Then came a new twist, a new dance, the Hosmer Dance. (Watch me, I’m doing the Hosmer Dance as I speak.) Eric Hosmer was rumored to be on the Padres’ radar via free agency. Again, what? We already had a big money first baseman, Wil Myers. Not only that, we weren’t ready to throw money around. We’d be ready in 2019 at the earliest. Why throw money around now? This would send the Taco Train off the rails, akin to taking the engine out of the shop before the repairs were complete.
Plus, it was argued Hosmer, despite being recognized as a quality player, was too inconsistent, both offensively and defensively, didn’t hit for enough power for his position, and what’s worse, was represented by Scott Boras, Padre enemy number one when it came to agents and contract negotiations. Critics had a field day mocking and openly ridiculing the Hosmer Dance (do you see me dancing?) as it proceeded apace.
Then, suddenly, for better or for worse, he was ours. The Hosmer Dance had tangoed its way to San Diego. The Kansas City square dance around the bases, the rock and roll pelvic shimmy, the hip-hop hop and hip, had come to town. Time was now.
I’m in a chat group of fellow like-minded Padre fans, and as the dance was going on, I was asked what the difference was between signing and not signing Hosmer. I said without Hosmer we win 77 and remain far off from relevance. With him, I blathered half-cocked, we win 84, are on the edge of the wild card race and get our own little slice of heaven here in the promised land that is San Diego.
Ignoring me and my references to heaven on earth, my comrade asked – rightfully intensely skeptical – Hosmer is a seven WAR player? (Basically, the incomparable Mike Trout is the only consistent seven WAR player in the game.) I responded screw WAR, forget about WAR, WAR is based on old paradigms. Hosmer on the Padres makes everybody better around him and brings peace to the land. A good culture – no, an exceptional culture – led by future manager of the year, Andy Green, with Hosmer as point man in the clubhouse, can bring out the best in everyone. Potentially, anyway. I’ve played on many teams with an average, if not bad, culture. We never lived up to our potential. Hosmer isn’t a seven WAR player, he’s a seven PEACE player. Give it up for 2018, once again.
The only problem with my prediction (well, no doubt there are potentially many problems) is we play in the toughest division in all of baseball, bar none. 84 wins will be tough to attain for any team in the division not named the Los Angeles Dodgers. With our pitching staff, we may end up winning 64. Or fewer. Still, as it always has been, heaven on earth is an appealing promise. As I like to say in my most appealing moments: long live heaven on earth and keep it real on the other side.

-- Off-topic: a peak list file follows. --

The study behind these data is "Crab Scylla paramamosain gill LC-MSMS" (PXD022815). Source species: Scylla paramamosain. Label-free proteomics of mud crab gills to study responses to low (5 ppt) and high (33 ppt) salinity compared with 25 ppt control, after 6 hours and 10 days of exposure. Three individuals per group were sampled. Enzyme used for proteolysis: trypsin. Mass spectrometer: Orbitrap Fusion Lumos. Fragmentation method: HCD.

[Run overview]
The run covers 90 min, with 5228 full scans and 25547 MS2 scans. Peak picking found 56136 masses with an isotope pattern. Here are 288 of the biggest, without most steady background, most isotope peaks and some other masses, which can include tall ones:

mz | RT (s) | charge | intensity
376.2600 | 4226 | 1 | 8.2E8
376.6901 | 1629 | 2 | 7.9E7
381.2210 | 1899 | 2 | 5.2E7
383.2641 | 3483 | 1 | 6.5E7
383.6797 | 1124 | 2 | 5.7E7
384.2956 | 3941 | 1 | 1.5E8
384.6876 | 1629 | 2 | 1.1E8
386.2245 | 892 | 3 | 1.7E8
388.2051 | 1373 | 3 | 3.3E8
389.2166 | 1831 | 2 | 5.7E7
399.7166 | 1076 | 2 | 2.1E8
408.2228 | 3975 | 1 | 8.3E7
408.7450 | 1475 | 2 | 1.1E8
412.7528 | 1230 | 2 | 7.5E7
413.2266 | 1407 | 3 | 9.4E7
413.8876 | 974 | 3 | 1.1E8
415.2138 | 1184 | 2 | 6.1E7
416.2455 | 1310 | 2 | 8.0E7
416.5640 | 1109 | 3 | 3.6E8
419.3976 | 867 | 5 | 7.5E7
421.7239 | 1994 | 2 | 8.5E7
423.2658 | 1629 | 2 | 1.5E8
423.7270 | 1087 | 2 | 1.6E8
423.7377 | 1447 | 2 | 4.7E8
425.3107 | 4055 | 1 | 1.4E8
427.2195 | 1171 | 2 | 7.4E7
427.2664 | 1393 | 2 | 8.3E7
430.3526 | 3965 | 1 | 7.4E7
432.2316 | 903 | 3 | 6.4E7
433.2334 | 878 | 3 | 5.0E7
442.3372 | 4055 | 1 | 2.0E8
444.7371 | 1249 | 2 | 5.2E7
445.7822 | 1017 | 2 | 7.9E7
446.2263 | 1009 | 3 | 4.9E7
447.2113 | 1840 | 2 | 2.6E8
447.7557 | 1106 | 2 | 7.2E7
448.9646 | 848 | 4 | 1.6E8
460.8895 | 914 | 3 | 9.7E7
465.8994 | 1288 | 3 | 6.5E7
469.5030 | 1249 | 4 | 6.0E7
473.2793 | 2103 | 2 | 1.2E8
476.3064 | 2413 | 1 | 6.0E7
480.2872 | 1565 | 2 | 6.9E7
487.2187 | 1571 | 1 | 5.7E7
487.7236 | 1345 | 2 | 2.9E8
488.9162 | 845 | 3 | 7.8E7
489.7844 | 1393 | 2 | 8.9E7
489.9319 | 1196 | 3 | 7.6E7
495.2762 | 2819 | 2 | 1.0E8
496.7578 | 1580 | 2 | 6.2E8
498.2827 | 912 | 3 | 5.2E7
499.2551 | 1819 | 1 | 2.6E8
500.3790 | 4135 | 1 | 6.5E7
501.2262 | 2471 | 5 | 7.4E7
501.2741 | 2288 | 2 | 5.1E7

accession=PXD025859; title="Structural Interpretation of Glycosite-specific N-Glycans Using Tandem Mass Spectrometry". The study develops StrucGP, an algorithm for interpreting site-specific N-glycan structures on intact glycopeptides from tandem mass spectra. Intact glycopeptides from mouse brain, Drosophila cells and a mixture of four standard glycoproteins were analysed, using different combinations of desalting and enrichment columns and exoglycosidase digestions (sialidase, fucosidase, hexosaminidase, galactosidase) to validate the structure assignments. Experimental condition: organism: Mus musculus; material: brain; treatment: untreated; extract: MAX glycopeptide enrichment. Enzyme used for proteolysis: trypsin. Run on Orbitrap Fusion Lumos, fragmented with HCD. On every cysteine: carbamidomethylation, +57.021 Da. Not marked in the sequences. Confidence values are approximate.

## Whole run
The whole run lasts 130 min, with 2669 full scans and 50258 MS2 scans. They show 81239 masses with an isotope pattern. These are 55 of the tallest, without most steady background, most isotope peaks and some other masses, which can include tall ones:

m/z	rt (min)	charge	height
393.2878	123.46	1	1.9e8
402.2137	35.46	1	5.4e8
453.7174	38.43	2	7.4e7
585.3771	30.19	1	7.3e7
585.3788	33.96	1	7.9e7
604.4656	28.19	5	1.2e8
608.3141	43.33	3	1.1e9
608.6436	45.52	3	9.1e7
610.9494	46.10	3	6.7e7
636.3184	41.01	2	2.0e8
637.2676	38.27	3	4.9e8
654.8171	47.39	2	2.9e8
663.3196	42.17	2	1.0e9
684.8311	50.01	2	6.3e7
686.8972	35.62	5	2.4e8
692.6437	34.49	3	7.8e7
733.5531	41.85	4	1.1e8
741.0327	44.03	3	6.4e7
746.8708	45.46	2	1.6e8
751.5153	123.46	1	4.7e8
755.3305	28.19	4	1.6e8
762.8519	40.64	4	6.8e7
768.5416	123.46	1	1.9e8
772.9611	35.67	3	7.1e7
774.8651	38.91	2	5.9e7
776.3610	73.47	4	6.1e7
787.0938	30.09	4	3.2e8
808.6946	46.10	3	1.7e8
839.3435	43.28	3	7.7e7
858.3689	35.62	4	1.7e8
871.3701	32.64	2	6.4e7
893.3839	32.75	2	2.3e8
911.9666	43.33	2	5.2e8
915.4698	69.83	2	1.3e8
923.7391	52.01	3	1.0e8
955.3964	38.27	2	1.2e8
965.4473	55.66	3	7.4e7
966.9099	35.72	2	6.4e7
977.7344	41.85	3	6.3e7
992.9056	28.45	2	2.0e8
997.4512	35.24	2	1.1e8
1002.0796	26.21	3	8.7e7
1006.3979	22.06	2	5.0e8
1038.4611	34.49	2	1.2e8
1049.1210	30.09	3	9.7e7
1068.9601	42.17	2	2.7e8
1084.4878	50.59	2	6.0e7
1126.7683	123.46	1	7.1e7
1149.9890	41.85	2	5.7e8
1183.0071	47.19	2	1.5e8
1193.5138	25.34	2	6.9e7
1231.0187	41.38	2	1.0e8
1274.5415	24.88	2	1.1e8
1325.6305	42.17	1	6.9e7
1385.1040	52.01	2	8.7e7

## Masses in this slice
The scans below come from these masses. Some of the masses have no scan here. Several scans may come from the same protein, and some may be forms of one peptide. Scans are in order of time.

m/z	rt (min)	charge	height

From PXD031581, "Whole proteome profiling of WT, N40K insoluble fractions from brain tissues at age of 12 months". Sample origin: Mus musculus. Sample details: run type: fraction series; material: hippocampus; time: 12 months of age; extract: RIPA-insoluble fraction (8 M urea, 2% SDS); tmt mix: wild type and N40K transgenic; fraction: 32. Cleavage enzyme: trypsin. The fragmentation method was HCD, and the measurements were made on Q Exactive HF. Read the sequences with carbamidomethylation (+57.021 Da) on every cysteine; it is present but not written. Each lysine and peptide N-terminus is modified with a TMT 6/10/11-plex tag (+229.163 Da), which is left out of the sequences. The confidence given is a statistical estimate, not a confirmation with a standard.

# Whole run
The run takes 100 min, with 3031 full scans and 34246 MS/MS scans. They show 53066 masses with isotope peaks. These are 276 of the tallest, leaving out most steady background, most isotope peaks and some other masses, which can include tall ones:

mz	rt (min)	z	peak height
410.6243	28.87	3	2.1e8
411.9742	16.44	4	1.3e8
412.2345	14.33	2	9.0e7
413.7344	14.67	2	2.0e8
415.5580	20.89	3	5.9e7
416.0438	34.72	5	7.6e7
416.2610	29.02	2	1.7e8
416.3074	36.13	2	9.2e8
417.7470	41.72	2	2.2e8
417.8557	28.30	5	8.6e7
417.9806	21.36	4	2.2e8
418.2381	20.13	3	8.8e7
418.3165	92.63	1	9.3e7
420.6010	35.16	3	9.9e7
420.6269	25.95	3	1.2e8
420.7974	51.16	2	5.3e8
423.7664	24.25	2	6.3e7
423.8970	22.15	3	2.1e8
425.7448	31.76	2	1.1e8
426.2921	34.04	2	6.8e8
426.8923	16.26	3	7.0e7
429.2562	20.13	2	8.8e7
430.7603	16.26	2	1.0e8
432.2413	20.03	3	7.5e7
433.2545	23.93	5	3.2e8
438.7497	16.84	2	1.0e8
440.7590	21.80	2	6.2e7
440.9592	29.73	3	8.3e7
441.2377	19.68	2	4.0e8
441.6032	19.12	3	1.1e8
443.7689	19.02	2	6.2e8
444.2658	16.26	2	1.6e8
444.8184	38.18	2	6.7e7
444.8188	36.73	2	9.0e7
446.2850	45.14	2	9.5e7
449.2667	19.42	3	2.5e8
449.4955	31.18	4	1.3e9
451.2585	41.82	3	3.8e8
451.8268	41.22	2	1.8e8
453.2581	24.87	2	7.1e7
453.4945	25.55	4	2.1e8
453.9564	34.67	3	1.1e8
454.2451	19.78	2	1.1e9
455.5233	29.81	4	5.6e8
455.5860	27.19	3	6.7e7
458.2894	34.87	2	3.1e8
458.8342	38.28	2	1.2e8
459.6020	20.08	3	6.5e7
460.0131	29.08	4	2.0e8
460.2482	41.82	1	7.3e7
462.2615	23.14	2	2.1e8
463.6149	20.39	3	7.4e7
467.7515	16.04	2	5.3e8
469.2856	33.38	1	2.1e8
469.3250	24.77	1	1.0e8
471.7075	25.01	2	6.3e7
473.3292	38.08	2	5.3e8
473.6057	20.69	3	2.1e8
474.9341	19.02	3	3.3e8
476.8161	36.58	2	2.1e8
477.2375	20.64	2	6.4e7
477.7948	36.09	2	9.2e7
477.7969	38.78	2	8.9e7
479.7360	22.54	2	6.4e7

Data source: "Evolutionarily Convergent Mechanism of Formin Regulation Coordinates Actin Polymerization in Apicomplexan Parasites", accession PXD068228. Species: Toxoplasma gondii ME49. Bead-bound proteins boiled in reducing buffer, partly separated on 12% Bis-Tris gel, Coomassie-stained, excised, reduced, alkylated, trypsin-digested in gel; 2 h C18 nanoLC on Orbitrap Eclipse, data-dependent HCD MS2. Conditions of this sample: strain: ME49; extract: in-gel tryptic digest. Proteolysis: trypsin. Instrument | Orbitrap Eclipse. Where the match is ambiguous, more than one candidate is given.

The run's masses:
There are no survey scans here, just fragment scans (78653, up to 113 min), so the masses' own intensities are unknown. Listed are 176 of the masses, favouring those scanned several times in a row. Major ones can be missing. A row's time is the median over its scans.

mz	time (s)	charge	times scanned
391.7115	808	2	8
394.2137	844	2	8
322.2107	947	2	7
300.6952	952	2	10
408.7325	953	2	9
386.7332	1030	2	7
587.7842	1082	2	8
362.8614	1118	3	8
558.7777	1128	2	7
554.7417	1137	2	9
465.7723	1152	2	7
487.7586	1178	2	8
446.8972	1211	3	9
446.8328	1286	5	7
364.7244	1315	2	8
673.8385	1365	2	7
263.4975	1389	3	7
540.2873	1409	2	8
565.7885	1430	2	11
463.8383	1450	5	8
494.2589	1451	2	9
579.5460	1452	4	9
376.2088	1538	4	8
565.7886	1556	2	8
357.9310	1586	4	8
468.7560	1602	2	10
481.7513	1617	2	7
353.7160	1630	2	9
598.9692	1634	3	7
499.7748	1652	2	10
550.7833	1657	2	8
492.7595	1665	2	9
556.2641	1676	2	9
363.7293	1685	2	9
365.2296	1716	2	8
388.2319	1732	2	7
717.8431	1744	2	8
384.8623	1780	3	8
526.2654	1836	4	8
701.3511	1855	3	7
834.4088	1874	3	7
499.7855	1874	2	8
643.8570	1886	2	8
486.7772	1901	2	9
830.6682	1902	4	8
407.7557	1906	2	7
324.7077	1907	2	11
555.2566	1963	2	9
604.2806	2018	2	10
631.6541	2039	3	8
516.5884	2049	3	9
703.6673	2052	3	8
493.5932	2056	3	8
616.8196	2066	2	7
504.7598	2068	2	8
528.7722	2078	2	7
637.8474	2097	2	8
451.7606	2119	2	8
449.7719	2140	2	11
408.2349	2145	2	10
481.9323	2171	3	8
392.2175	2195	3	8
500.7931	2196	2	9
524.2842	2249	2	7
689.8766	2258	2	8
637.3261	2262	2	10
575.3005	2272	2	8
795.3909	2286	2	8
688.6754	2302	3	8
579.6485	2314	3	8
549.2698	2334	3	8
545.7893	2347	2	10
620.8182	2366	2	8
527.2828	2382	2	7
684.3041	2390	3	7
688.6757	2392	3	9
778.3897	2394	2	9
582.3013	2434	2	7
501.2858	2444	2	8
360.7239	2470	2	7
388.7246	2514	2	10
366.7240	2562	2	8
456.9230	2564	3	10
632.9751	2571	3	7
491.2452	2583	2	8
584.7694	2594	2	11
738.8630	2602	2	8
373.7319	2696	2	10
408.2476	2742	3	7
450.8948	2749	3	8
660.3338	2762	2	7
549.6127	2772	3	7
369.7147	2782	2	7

My main worry is signing someone from the outside and expecting them to be a leader of, essentially, strangers. Much less THE leader. That’s tricky. Early indications are it is going well – Wil Myers seems genuinely relieved and enthusiastic that Hosmer was already taking over duties which Myers admitted he was unprepared and ill-equipped for last year. However, only time will tell.
Still, y’all ready for the Hosmer Dance? Grab your partner and put your dancing shoes on. It’s time to dance.
Which leads us squarely into 2018. My fellow EVT contributor, Tim Spivey, who I believe takes these things more personally than I do and is without a doubt more realistic than I am, labeled this team, after all these sad, strange, moribund years, exceedingly “interesting” and basically “must watch”. Tim usually thinks the Padres are total crap and not worth a nickel of your money.
The national media has taken notice as well. After what seemed like a decade-long moratorium on all-things Padres, with nary a word spoken about us unless in derision or to mock (who could really blame them?), San Diego is suddenly hot. There was the Galvis trade, of course the Hosmer Dance, don’t forget the Brad Hand extension, and finally more good news yet for the organization above and beyond 2018. The Padres were judged to have the number one farm system in all of baseball which, next to a World Series ring, currently is the most desirable thing in all of baseball. For many in the industry, farm systems are more important than the major league product itself! Anyone following the team the last few years knew our farm system was strong, but numero uno? This is huge. The Padres are deemed the best at something everybody in the league yearns to be best at: prospects! We have more legitimate big-time prospects than our President has sexual harassment accusers. Real news!!